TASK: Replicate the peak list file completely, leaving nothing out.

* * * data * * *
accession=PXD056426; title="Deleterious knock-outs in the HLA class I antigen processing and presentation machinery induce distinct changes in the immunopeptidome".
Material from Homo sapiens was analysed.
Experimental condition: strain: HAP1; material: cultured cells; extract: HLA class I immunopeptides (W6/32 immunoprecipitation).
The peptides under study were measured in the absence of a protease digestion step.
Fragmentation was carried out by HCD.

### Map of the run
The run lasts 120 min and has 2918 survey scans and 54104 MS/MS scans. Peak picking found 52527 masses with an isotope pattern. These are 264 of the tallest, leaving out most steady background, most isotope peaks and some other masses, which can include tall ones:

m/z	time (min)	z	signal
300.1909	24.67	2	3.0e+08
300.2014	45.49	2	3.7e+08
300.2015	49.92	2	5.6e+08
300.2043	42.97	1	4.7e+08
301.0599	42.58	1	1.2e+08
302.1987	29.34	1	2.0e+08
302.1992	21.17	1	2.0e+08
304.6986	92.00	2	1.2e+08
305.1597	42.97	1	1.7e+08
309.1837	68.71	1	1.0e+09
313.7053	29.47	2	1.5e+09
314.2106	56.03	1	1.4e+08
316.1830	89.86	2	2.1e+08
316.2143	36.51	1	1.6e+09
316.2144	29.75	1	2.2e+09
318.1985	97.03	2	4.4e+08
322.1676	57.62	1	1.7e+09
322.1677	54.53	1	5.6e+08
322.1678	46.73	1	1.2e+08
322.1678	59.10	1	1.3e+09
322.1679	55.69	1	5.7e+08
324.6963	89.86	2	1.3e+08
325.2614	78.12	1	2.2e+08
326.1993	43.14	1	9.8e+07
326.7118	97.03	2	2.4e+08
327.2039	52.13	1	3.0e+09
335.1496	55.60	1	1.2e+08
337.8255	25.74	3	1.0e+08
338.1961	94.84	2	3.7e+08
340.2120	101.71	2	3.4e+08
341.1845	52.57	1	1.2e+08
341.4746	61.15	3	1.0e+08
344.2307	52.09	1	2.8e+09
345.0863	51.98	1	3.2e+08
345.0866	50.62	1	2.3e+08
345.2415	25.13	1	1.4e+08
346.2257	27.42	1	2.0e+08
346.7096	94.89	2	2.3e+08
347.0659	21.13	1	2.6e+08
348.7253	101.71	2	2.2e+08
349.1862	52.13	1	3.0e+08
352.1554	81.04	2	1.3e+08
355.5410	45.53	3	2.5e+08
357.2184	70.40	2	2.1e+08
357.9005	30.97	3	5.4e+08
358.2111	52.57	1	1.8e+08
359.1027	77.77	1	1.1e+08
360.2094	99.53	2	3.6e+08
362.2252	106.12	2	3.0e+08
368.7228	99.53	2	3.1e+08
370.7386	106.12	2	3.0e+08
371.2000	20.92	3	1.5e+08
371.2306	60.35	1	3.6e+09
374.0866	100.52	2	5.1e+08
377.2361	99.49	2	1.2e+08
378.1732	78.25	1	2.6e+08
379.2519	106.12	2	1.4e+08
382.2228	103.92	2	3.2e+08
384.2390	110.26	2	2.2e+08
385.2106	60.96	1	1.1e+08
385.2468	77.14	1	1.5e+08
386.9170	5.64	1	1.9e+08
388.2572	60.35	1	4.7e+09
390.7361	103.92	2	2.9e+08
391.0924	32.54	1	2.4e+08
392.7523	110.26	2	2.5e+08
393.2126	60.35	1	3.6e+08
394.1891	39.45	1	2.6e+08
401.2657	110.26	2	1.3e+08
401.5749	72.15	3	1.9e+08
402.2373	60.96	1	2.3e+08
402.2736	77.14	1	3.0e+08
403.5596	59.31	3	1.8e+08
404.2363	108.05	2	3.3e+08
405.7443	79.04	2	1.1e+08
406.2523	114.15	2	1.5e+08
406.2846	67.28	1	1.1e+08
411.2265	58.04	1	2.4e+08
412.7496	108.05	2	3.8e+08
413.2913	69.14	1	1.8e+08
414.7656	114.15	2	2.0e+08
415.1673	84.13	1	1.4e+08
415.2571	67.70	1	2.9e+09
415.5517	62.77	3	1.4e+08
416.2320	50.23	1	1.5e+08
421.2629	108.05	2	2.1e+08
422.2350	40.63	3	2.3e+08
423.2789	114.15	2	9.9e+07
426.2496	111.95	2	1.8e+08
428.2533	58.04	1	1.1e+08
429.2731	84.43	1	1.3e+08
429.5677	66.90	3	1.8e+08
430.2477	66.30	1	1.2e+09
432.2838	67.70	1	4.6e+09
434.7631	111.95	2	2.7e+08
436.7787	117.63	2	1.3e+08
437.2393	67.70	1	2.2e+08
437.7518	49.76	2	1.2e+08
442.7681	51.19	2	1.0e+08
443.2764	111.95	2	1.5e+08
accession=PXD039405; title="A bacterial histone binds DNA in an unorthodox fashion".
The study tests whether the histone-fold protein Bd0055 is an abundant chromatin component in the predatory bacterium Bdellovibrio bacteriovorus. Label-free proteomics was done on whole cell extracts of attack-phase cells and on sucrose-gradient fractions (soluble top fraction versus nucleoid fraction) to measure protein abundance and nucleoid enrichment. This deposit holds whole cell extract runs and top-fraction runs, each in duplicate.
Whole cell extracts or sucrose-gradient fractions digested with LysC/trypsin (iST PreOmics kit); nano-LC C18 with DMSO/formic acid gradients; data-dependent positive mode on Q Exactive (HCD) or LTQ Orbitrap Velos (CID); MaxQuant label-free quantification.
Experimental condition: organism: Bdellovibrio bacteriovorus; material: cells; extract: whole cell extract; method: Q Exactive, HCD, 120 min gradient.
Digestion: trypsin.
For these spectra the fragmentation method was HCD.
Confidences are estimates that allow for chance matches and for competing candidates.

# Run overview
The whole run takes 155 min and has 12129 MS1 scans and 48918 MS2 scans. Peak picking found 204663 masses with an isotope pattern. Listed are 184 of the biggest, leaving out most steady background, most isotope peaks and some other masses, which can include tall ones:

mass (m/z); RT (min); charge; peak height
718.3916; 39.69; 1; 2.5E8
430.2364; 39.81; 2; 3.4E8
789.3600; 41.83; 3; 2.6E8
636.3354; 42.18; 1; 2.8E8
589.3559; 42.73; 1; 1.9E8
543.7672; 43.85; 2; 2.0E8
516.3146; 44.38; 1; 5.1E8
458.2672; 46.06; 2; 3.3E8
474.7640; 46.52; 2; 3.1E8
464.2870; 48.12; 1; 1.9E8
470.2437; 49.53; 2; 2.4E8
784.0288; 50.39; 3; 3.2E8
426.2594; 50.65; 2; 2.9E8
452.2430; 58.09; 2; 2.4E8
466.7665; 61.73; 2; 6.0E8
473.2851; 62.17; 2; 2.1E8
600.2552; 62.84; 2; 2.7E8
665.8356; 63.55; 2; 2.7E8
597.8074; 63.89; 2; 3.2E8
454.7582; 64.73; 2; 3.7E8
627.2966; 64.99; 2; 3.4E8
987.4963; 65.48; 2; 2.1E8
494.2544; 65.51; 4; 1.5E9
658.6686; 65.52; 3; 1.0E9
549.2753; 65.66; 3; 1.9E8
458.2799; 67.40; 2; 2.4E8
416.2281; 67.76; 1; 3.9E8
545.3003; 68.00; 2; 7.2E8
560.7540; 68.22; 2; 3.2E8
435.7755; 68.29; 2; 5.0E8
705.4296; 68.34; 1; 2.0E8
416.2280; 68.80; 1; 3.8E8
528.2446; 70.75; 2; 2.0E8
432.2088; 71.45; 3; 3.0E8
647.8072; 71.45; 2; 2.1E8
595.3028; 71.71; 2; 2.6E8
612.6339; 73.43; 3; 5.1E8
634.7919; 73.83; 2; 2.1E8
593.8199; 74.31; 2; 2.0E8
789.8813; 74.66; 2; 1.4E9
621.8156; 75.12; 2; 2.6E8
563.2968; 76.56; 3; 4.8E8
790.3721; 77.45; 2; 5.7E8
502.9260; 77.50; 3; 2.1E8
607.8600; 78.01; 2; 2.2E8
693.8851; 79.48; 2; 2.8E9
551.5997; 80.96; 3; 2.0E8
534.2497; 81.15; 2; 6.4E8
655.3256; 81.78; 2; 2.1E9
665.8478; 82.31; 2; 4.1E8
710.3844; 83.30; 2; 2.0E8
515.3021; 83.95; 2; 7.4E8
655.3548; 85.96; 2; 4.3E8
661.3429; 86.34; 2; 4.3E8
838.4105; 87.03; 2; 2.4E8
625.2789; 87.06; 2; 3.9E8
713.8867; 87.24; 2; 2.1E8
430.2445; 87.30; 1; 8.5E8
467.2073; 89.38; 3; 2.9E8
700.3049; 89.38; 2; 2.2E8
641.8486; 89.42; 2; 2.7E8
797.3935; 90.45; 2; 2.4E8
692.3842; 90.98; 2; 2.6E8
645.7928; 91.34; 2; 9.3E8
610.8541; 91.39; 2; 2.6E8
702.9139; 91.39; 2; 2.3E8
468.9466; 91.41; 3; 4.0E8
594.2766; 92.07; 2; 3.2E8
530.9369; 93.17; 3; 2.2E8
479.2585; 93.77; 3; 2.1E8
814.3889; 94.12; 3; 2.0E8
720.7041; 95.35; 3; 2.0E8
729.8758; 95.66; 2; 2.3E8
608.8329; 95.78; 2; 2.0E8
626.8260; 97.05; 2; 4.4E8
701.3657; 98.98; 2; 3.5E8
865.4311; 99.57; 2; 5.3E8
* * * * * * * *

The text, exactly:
accession=PXD056426; title="Deleterious knock-outs in the HLA class I antigen processing and presentation machinery induce distinct changes in the immunopeptidome".
Material from Homo sapiens was analysed.
Experimental condition: strain: HAP1; material: cultured cells; extract: HLA class I immunopeptides (W6/32 immunoprecipitation).
The peptides under study were measured in the absence of a protease digestion step.
Fragmentation was carried out by HCD.

### Map of the run
The run lasts 120 min and has 2918 survey scans and 54104 MS/MS scans. Peak picking found 52527 masses with an isotope pattern. These are 264 of the tallest, leaving out most steady background, most isotope peaks and some other masses, which can include tall ones:

m/z	time (min)	z	signal
300.1909	24.67	2	3.0e+08
300.2014	45.49	2	3.7e+08
300.2015	49.92	2	5.6e+08
300.2043	42.97	1	4.7e+08
301.0599	42.58	1	1.2e+08
302.1987	29.34	1	2.0e+08
302.1992	21.17	1	2.0e+08
304.6986	92.00	2	1.2e+08
305.1597	42.97	1	1.7e+08
309.1837	68.71	1	1.0e+09
313.7053	29.47	2	1.5e+09
314.2106	56.03	1	1.4e+08
316.1830	89.86	2	2.1e+08
316.2143	36.51	1	1.6e+09
316.2144	29.75	1	2.2e+09
318.1985	97.03	2	4.4e+08
322.1676	57.62	1	1.7e+09
322.1677	54.53	1	5.6e+08
322.1678	46.73	1	1.2e+08
322.1678	59.10	1	1.3e+09
322.1679	55.69	1	5.7e+08
324.6963	89.86	2	1.3e+08
325.2614	78.12	1	2.2e+08
326.1993	43.14	1	9.8e+07
326.7118	97.03	2	2.4e+08
327.2039	52.13	1	3.0e+09
335.1496	55.60	1	1.2e+08
337.8255	25.74	3	1.0e+08
338.1961	94.84	2	3.7e+08
340.2120	101.71	2	3.4e+08
341.1845	52.57	1	1.2e+08
341.4746	61.15	3	1.0e+08
344.2307	52.09	1	2.8e+09
345.0863	51.98	1	3.2e+08
345.0866	50.62	1	2.3e+08
345.2415	25.13	1	1.4e+08
346.2257	27.42	1	2.0e+08
346.7096	94.89	2	2.3e+08
347.0659	21.13	1	2.6e+08
348.7253	101.71	2	2.2e+08
349.1862	52.13	1	3.0e+08
352.1554	81.04	2	1.3e+08
355.5410	45.53	3	2.5e+08
357.2184	70.40	2	2.1e+08
357.9005	30.97	3	5.4e+08
358.2111	52.57	1	1.8e+08
359.1027	77.77	1	1.1e+08
360.2094	99.53	2	3.6e+08
362.2252	106.12	2	3.0e+08
368.7228	99.53	2	3.1e+08
370.7386	106.12	2	3.0e+08
371.2000	20.92	3	1.5e+08
371.2306	60.35	1	3.6e+09
374.0866	100.52	2	5.1e+08
377.2361	99.49	2	1.2e+08
378.1732	78.25	1	2.6e+08
379.2519	106.12	2	1.4e+08
382.2228	103.92	2	3.2e+08
384.2390	110.26	2	2.2e+08
385.2106	60.96	1	1.1e+08
385.2468	77.14	1	1.5e+08
386.9170	5.64	1	1.9e+08
388.2572	60.35	1	4.7e+09
390.7361	103.92	2	2.9e+08
391.0924	32.54	1	2.4e+08
392.7523	110.26	2	2.5e+08
393.2126	60.35	1	3.6e+08
394.1891	39.45	1	2.6e+08
401.2657	110.26	2	1.3e+08
401.5749	72.15	3	1.9e+08
402.2373	60.96	1	2.3e+08
402.2736	77.14	1	3.0e+08
403.5596	59.31	3	1.8e+08
404.2363	108.05	2	3.3e+08
405.7443	79.04	2	1.1e+08
406.2523	114.15	2	1.5e+08
406.2846	67.28	1	1.1e+08
411.2265	58.04	1	2.4e+08
412.7496	108.05	2	3.8e+08
413.2913	69.14	1	1.8e+08
414.7656	114.15	2	2.0e+08
415.1673	84.13	1	1.4e+08
415.2571	67.70	1	2.9e+09
415.5517	62.77	3	1.4e+08
416.2320	50.23	1	1.5e+08
421.2629	108.05	2	2.1e+08
422.2350	40.63	3	2.3e+08
423.2789	114.15	2	9.9e+07
426.2496	111.95	2	1.8e+08
428.2533	58.04	1	1.1e+08
429.2731	84.43	1	1.3e+08
429.5677	66.90	3	1.8e+08
430.2477	66.30	1	1.2e+09
432.2838	67.70	1	4.6e+09
434.7631	111.95	2	2.7e+08
436.7787	117.63	2	1.3e+08
437.2393	67.70	1	2.2e+08
437.7518	49.76	2	1.2e+08
442.7681	51.19	2	1.0e+08
443.2764	111.95	2	1.5e+08
accession=PXD039405; title="A bacterial histone binds DNA in an unorthodox fashion".
The study tests whether the histone-fold protein Bd0055 is an abundant chromatin component in the predatory bacterium Bdellovibrio bacteriovorus. Label-free proteomics was done on whole cell extracts of attack-phase cells and on sucrose-gradient fractions (soluble top fraction versus nucleoid fraction) to measure protein abundance and nucleoid enrichment. This deposit holds whole cell extract runs and top-fraction runs, each in duplicate.
Whole cell extracts or sucrose-gradient fractions digested with LysC/trypsin (iST PreOmics kit); nano-LC C18 with DMSO/formic acid gradients; data-dependent positive mode on Q Exactive (HCD) or LTQ Orbitrap Velos (CID); MaxQuant label-free quantification.
Experimental condition: organism: Bdellovibrio bacteriovorus; material: cells; extract: whole cell extract; method: Q Exactive, HCD, 120 min gradient.
Digestion: trypsin.
For these spectra the fragmentation method was HCD.
Confidences are estimates that allow for chance matches and for competing candidates.

# Run overview
The whole run takes 155 min and has 12129 MS1 scans and 48918 MS2 scans. Peak picking found 204663 masses with an isotope pattern. Listed are 184 of the biggest, leaving out most steady background, most isotope peaks and some other masses, which can include tall ones:

mass (m/z); RT (min); charge; peak height
718.3916; 39.69; 1; 2.5E8
430.2364; 39.81; 2; 3.4E8
789.3600; 41.83; 3; 2.6E8
636.3354; 42.18; 1; 2.8E8
589.3559; 42.73; 1; 1.9E8
543.7672; 43.85; 2; 2.0E8
516.3146; 44.38; 1; 5.1E8
458.2672; 46.06; 2; 3.3E8
474.7640; 46.52; 2; 3.1E8
464.2870; 48.12; 1; 1.9E8
470.2437; 49.53; 2; 2.4E8
784.0288; 50.39; 3; 3.2E8
426.2594; 50.65; 2; 2.9E8
452.2430; 58.09; 2; 2.4E8
466.7665; 61.73; 2; 6.0E8
473.2851; 62.17; 2; 2.1E8
600.2552; 62.84; 2; 2.7E8
665.8356; 63.55; 2; 2.7E8
597.8074; 63.89; 2; 3.2E8
454.7582; 64.73; 2; 3.7E8
627.2966; 64.99; 2; 3.4E8
987.4963; 65.48; 2; 2.1E8
494.2544; 65.51; 4; 1.5E9
658.6686; 65.52; 3; 1.0E9
549.2753; 65.66; 3; 1.9E8
458.2799; 67.40; 2; 2.4E8
416.2281; 67.76; 1; 3.9E8
545.3003; 68.00; 2; 7.2E8
560.7540; 68.22; 2; 3.2E8
435.7755; 68.29; 2; 5.0E8
705.4296; 68.34; 1; 2.0E8
416.2280; 68.80; 1; 3.8E8
528.2446; 70.75; 2; 2.0E8
432.2088; 71.45; 3; 3.0E8
647.8072; 71.45; 2; 2.1E8
595.3028; 71.71; 2; 2.6E8
612.6339; 73.43; 3; 5.1E8
634.7919; 73.83; 2; 2.1E8
593.8199; 74.31; 2; 2.0E8
789.8813; 74.66; 2; 1.4E9
621.8156; 75.12; 2; 2.6E8
563.2968; 76.56; 3; 4.8E8
790.3721; 77.45; 2; 5.7E8
502.9260; 77.50; 3; 2.1E8
607.8600; 78.01; 2; 2.2E8
693.8851; 79.48; 2; 2.8E9
551.5997; 80.96; 3; 2.0E8
534.2497; 81.15; 2; 6.4E8
655.3256; 81.78; 2; 2.1E9
665.8478; 82.31; 2; 4.1E8
710.3844; 83.30; 2; 2.0E8
515.3021; 83.95; 2; 7.4E8
655.3548; 85.96; 2; 4.3E8
661.3429; 86.34; 2; 4.3E8
838.4105; 87.03; 2; 2.4E8
625.2789; 87.06; 2; 3.9E8
713.8867; 87.24; 2; 2.1E8
430.2445; 87.30; 1; 8.5E8
467.2073; 89.38; 3; 2.9E8
700.3049; 89.38; 2; 2.2E8
641.8486; 89.42; 2; 2.7E8
797.3935; 90.45; 2; 2.4E8
692.3842; 90.98; 2; 2.6E8
645.7928; 91.34; 2; 9.3E8
610.8541; 91.39; 2; 2.6E8
702.9139; 91.39; 2; 2.3E8
468.9466; 91.41; 3; 4.0E8
594.2766; 92.07; 2; 3.2E8
530.9369; 93.17; 3; 2.2E8
479.2585; 93.77; 3; 2.1E8
814.3889; 94.12; 3; 2.0E8
720.7041; 95.35; 3; 2.0E8
729.8758; 95.66; 2; 2.3E8
608.8329; 95.78; 2; 2.0E8
626.8260; 97.05; 2; 4.4E8
701.3657; 98.98; 2; 3.5E8
865.4311; 99.57; 2; 5.3E8